What we know from communiqués is that the threat of attack by unconventional weapons is higher than intelligence sources anticipated three months ago. Intelligence gathered from al-Qa'ida sites in Afghanistan confirms that bin Laden has acquired unspecified quantities of chemical compounds and toxins for weapons of mass destruction, but that al-Qa'ida has not acquired a nuclear device, though the threat of a radioactive dispersal device, a “dirty bomb,” is very real. (Osama bin Laden declared, first in 1998, that acquiring unconventional weapons was “a religious duty.”) It is believed that those compounds and toxins were transported to North American ports within the last two years. (Our sources indicate that there have already been two interdictions of al-Qa'ida WMD assaults on or near U.S. soil.)

And there are more developments concerning al-Qa'ida’s biological weapon capabilities. Last week, The Federalist reported on the July 2001 diagnosis and treatment of 9-11 hijacker Ahmed Alhaznawi for what is now believed to be cutaneous anthrax (and similar treatments obtained for Mohammed Atta and Marwan al-Shehhi, who were known to have been within one mile of the Florida home owned by the first pulmonary anthrax fatality).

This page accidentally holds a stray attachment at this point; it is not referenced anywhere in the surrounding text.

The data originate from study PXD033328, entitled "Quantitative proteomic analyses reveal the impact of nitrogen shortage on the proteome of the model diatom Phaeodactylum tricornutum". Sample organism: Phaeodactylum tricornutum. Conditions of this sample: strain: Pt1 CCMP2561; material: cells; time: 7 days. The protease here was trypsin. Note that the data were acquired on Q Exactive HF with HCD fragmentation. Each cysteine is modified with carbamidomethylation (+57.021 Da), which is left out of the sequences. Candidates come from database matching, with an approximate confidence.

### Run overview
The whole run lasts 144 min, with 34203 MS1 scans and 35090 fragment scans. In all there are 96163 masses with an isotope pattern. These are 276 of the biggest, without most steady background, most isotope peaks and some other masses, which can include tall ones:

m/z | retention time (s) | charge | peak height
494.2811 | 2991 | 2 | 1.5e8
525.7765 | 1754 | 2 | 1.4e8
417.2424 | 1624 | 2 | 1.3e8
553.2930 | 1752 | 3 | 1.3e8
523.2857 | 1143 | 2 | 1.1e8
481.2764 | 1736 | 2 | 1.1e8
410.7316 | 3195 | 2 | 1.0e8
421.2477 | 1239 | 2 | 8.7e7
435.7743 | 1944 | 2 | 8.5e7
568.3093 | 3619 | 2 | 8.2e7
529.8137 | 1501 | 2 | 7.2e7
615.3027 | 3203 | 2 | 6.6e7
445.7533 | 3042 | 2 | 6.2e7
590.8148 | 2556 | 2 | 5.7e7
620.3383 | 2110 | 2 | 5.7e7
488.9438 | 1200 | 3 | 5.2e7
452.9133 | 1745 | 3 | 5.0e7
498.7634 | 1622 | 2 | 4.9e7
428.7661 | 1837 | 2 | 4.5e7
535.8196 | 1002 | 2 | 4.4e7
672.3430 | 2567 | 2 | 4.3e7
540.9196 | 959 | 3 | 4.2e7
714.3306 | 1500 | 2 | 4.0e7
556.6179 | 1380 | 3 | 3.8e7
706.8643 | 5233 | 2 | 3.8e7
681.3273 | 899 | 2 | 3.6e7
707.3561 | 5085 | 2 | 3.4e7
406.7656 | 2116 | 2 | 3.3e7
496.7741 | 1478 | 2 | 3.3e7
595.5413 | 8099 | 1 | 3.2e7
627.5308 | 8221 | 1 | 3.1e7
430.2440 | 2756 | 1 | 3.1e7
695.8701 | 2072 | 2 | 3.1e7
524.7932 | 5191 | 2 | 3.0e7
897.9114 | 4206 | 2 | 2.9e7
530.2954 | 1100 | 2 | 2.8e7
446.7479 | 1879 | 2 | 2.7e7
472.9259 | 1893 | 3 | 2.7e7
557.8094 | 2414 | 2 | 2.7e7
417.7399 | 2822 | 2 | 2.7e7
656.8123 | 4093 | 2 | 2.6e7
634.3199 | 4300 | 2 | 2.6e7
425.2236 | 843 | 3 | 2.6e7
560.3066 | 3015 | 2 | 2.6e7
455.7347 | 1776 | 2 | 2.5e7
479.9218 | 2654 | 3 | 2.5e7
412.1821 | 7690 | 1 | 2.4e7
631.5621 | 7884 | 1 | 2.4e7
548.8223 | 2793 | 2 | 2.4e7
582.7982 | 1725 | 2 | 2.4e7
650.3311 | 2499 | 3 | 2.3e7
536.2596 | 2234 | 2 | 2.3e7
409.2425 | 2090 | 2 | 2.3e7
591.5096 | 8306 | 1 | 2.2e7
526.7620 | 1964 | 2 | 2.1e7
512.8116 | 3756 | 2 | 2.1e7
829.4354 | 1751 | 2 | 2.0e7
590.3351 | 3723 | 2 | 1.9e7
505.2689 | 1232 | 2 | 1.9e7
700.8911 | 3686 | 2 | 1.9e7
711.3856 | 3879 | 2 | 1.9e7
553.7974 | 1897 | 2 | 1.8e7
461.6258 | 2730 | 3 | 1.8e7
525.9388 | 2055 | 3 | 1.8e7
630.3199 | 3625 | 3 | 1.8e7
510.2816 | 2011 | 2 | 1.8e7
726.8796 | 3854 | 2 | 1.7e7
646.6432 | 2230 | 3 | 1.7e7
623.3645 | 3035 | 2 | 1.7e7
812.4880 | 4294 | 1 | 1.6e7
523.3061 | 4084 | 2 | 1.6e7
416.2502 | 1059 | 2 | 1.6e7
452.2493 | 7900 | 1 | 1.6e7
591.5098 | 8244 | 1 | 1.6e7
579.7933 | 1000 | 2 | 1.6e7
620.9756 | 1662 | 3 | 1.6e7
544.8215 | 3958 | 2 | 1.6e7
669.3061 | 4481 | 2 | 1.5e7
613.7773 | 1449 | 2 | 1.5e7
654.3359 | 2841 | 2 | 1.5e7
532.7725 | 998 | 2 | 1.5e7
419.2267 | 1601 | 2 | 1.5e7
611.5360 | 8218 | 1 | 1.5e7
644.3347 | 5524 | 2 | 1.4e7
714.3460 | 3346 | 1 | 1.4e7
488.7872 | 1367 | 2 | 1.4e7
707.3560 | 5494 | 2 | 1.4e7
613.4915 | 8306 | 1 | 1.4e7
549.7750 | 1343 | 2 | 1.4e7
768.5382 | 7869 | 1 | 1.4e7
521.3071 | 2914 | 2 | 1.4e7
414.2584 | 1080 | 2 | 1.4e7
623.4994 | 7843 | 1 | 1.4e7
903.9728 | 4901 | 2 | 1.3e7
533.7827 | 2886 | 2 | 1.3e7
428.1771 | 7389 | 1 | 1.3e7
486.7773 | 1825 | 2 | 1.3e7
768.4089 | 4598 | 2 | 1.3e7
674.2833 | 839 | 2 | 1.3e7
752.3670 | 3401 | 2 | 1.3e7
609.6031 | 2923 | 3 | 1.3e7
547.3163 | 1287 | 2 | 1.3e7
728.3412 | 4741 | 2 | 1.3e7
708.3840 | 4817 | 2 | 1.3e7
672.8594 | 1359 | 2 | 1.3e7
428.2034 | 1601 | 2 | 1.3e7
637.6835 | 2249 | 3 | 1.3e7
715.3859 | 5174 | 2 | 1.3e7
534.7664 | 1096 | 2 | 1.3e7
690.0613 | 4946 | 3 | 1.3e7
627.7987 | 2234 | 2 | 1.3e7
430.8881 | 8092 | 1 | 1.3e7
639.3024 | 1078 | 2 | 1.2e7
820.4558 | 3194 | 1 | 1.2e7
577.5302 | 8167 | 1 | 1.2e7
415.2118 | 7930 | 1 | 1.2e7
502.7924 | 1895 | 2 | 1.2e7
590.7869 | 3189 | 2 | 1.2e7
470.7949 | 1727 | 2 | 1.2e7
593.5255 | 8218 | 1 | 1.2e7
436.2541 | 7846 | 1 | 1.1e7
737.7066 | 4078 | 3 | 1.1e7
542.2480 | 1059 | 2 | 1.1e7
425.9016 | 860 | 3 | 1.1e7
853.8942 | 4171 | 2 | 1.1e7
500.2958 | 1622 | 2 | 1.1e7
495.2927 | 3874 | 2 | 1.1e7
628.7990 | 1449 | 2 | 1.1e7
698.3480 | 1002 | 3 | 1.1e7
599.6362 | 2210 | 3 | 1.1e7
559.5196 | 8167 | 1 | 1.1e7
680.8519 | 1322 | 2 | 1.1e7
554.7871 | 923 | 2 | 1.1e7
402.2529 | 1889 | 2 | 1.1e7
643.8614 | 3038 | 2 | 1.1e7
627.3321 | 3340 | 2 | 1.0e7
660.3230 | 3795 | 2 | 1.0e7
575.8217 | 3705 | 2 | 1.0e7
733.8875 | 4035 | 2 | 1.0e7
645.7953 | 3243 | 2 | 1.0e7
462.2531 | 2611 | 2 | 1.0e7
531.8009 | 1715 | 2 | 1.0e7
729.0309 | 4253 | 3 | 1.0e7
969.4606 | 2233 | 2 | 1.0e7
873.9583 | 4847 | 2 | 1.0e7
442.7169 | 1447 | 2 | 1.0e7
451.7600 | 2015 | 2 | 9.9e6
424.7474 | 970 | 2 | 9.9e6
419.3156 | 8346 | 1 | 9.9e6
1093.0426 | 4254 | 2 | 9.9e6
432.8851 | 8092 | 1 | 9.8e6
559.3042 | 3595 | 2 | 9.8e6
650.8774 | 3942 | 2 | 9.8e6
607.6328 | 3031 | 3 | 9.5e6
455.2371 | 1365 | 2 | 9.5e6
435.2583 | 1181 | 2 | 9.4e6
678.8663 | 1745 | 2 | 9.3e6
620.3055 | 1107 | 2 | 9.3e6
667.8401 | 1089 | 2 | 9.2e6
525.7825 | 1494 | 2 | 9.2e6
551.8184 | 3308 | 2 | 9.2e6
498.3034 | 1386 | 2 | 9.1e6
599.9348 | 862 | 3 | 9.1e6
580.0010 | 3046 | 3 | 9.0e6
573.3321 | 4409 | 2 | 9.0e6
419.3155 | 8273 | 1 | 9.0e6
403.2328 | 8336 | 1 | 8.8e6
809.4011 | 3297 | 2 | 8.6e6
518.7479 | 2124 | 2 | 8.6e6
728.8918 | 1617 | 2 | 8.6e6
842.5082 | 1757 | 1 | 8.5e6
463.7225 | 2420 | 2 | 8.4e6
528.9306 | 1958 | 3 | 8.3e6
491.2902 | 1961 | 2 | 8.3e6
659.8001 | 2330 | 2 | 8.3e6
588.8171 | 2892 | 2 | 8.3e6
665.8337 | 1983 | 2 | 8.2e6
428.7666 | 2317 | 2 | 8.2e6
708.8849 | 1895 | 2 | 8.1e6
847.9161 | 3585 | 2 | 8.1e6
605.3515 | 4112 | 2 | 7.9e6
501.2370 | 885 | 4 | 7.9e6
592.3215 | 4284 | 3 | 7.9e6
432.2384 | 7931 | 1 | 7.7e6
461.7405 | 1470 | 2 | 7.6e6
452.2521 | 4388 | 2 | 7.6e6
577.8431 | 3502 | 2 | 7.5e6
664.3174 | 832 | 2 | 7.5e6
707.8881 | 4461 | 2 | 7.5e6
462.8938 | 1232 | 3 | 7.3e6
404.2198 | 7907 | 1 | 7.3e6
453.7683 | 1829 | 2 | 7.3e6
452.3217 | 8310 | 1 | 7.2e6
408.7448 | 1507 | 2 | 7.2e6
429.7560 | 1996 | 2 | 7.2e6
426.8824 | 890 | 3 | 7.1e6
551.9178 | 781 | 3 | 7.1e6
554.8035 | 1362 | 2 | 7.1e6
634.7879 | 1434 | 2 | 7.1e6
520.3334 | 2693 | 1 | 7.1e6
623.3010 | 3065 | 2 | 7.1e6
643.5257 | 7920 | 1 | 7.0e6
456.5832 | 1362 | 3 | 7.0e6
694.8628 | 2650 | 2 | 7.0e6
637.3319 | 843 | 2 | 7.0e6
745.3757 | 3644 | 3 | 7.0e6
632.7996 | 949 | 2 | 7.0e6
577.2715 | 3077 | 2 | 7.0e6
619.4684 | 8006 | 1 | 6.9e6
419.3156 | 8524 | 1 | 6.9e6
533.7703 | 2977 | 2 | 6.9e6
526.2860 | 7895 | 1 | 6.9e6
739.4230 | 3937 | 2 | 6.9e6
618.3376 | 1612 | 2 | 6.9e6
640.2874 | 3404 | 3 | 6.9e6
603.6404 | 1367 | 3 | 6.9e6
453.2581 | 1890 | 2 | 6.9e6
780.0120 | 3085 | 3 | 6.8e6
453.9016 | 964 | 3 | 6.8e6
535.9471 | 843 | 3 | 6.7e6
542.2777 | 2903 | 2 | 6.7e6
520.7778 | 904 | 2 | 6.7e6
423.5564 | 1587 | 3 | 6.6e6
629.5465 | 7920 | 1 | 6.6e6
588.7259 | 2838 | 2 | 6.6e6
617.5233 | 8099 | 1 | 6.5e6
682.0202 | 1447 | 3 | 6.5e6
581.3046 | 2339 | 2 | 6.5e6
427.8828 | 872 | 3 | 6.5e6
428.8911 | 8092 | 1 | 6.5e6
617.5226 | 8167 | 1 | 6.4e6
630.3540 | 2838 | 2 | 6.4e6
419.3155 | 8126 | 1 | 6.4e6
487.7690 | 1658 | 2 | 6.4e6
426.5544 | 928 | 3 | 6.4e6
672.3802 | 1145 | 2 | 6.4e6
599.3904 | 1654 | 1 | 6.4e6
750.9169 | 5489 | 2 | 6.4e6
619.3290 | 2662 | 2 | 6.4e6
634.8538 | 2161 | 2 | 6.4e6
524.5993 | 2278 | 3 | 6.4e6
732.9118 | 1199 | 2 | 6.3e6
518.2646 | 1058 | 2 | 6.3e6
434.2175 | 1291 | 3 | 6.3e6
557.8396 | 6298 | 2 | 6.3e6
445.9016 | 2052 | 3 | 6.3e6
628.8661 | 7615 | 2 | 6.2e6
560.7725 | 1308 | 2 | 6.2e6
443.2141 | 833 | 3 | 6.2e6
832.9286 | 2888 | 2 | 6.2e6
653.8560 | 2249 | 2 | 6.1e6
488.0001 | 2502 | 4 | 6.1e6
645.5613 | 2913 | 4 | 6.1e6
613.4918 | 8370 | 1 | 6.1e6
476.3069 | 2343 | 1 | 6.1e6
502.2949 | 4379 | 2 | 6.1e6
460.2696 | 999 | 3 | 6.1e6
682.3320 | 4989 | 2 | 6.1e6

This week, sources indicate that the anthrax found in an unopened letter addressed to Senate Judiciary Committee chairman Patrick Leahy contained a “weaponized” form of the bacterium, which had been ground to a finer microscopic consistency than that produced in U.S. biological-weapons programs. And the anthrax had been developed in such a way that it was resistant to aggregating due to static electricity and humidity. In other words, we now know that multiple strains of anthrax were mailed in the post 9/11 attacks by some combination of al-Qa'ida operatives and perhaps an environmental extremist we dubbed the “Unaplaguer.”

Our analysts agree that the most significant threat from al-Qa'ida cells remains the detonation of a dirty nuke to render a large area uninhabitable (and, thus, substantial disruption of commerce) and/or an attack utilizing biological agents. Anthrax dispersion by mail or courier (which we experienced on a very small scale last October) could shut down the entire economy. For this reason, we highly recommend that our readers visit The Federalist’s shelter in place site and follow the recommendations (http://www.federalist.com/current/preparedness.htm).